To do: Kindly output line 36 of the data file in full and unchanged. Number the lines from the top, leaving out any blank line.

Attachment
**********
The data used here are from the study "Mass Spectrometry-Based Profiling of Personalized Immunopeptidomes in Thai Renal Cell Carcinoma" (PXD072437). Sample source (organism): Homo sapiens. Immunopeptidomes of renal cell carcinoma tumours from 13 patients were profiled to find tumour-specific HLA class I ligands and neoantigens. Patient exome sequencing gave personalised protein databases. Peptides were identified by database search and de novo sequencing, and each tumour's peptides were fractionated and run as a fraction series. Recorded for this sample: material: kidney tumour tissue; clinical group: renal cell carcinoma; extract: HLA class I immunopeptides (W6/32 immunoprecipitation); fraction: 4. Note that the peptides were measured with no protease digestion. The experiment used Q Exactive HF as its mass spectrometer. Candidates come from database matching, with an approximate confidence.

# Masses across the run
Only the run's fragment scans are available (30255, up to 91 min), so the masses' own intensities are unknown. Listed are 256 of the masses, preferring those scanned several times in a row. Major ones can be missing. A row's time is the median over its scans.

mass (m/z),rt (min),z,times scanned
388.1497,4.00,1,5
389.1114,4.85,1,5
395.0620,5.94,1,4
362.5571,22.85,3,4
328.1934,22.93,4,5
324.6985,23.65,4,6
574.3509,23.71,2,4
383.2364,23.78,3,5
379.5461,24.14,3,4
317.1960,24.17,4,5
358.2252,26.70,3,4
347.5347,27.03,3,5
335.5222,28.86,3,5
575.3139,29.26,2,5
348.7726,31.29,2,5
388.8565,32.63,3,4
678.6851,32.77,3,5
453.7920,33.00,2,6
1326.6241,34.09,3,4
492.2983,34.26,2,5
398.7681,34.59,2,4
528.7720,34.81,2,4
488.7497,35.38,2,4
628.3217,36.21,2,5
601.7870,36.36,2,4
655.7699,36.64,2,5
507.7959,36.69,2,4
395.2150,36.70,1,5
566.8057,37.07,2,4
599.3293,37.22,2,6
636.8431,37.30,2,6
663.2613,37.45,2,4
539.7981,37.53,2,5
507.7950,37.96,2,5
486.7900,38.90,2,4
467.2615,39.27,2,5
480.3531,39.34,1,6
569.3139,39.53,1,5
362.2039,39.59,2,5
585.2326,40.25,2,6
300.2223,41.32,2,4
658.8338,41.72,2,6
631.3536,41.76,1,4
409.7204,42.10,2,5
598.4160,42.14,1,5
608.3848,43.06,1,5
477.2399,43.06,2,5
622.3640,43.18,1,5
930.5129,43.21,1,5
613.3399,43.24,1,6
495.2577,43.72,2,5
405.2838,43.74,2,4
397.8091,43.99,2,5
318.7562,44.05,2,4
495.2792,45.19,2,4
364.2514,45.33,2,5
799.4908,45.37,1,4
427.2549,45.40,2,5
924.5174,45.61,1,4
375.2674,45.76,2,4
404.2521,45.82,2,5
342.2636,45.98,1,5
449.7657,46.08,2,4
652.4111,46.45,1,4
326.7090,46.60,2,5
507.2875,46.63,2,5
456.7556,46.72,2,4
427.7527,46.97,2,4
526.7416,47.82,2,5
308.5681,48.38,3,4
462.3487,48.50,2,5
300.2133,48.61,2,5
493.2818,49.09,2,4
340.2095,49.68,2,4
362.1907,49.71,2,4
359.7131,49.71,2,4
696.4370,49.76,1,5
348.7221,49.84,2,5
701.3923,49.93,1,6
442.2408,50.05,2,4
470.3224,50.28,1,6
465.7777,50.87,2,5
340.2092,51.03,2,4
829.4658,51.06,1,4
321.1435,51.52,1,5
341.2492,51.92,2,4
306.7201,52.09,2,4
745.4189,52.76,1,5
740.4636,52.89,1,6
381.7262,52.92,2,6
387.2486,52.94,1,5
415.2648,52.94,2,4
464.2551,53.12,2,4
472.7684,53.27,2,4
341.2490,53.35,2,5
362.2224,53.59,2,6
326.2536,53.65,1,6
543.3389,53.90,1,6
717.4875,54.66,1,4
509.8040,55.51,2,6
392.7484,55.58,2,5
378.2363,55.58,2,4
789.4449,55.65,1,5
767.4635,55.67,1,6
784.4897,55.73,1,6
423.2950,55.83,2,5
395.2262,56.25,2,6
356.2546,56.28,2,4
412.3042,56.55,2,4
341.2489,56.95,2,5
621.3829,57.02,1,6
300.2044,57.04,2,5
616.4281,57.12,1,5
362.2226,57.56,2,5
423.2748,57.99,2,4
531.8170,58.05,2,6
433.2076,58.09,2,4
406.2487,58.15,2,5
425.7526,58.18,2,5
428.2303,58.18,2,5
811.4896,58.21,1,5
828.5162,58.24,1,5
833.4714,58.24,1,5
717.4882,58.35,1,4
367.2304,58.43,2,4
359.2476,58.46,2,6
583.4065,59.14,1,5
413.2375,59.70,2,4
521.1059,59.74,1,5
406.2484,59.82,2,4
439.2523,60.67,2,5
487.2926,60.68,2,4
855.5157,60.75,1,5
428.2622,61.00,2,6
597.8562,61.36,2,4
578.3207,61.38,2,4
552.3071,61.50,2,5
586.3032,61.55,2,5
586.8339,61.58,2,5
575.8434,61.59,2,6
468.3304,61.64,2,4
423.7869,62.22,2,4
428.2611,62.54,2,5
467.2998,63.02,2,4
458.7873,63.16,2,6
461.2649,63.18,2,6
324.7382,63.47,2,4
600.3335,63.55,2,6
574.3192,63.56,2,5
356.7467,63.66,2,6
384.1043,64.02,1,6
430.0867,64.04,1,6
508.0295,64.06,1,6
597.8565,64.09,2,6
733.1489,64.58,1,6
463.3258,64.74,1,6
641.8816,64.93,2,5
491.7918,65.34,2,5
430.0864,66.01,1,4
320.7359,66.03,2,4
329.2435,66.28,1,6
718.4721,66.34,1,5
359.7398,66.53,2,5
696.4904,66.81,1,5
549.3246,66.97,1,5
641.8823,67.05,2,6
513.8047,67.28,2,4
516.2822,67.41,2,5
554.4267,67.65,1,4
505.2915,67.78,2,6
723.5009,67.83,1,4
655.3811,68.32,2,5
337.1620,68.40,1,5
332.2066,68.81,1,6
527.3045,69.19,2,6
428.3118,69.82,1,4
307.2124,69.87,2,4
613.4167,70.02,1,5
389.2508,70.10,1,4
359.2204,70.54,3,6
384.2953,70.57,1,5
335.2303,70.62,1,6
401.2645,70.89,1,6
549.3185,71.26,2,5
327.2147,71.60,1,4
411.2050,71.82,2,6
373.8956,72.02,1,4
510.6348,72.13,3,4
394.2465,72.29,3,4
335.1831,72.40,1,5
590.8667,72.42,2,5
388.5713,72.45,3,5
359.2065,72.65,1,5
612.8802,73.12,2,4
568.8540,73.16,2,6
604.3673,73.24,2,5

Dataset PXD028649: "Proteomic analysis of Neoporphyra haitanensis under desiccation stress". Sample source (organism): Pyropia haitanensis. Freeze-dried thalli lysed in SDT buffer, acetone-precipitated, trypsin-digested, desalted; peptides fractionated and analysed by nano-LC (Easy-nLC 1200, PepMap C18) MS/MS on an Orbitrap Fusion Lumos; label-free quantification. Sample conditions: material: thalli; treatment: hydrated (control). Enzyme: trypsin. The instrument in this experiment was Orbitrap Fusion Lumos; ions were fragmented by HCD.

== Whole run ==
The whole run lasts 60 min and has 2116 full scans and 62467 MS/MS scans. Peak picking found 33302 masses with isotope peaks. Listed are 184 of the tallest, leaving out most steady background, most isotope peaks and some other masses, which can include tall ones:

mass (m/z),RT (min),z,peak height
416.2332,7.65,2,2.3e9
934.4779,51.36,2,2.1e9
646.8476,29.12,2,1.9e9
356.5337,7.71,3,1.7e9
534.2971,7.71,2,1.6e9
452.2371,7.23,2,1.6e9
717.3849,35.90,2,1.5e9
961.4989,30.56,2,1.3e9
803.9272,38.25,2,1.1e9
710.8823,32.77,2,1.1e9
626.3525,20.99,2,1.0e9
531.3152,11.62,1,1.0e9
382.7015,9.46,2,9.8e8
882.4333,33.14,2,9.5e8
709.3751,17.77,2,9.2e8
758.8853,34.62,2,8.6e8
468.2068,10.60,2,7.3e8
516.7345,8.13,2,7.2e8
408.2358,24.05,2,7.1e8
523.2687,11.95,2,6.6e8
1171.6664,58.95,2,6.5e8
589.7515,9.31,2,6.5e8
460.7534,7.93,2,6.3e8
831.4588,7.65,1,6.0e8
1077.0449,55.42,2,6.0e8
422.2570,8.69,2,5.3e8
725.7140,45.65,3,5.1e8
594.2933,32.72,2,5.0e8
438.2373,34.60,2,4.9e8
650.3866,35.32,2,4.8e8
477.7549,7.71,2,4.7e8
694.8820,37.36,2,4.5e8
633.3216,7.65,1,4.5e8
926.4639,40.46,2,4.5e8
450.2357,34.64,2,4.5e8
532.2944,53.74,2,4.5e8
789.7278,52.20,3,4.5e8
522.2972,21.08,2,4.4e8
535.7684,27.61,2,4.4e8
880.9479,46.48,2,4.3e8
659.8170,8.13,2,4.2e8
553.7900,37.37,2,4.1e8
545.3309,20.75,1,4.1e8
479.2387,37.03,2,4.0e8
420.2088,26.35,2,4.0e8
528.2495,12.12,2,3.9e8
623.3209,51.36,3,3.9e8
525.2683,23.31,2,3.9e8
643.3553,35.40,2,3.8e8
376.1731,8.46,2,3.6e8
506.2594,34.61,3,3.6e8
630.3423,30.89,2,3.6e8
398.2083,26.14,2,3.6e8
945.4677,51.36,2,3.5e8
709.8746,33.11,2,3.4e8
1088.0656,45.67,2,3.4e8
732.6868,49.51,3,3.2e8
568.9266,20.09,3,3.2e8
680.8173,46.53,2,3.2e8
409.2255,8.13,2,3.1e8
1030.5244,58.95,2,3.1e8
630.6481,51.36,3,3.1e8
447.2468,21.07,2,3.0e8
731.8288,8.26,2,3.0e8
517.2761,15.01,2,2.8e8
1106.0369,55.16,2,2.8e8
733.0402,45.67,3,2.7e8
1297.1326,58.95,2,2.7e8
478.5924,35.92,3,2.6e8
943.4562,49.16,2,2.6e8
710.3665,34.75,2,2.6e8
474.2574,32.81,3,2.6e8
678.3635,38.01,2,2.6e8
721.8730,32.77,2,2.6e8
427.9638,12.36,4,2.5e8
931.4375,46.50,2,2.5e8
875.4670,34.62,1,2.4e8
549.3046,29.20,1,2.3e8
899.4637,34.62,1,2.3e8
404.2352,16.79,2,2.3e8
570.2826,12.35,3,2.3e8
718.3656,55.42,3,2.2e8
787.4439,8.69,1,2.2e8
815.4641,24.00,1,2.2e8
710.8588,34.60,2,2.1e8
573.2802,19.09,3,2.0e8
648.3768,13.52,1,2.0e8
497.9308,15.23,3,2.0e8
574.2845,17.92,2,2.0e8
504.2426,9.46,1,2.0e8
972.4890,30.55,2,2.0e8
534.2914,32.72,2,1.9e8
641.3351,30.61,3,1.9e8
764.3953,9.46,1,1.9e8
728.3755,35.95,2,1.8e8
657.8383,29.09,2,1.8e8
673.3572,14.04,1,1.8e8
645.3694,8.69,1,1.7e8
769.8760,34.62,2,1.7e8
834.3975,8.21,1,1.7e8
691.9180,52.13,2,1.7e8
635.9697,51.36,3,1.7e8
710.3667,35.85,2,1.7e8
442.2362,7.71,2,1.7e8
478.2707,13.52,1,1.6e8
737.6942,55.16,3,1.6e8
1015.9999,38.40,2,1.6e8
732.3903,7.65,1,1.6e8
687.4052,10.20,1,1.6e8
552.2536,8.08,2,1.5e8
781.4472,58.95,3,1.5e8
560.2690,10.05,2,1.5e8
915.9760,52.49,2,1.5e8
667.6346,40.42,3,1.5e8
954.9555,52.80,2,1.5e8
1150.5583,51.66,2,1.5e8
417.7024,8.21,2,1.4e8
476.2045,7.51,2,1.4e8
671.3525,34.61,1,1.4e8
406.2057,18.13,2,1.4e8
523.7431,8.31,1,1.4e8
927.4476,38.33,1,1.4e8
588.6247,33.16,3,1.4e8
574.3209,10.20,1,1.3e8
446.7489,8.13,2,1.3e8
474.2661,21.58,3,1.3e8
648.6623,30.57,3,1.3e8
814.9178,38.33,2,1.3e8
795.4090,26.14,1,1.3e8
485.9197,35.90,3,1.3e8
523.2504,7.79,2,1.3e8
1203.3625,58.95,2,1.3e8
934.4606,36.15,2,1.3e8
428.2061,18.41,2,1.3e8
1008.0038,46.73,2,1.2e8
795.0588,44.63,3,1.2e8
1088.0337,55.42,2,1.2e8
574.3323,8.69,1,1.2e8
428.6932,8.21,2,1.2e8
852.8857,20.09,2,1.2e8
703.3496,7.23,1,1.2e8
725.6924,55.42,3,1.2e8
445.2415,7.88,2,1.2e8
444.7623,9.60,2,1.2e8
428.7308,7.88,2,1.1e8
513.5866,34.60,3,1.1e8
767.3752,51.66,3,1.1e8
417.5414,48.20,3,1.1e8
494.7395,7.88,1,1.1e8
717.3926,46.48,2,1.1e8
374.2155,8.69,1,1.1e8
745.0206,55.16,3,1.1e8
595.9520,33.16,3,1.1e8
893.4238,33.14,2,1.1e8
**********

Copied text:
663.2613,37.45,2,4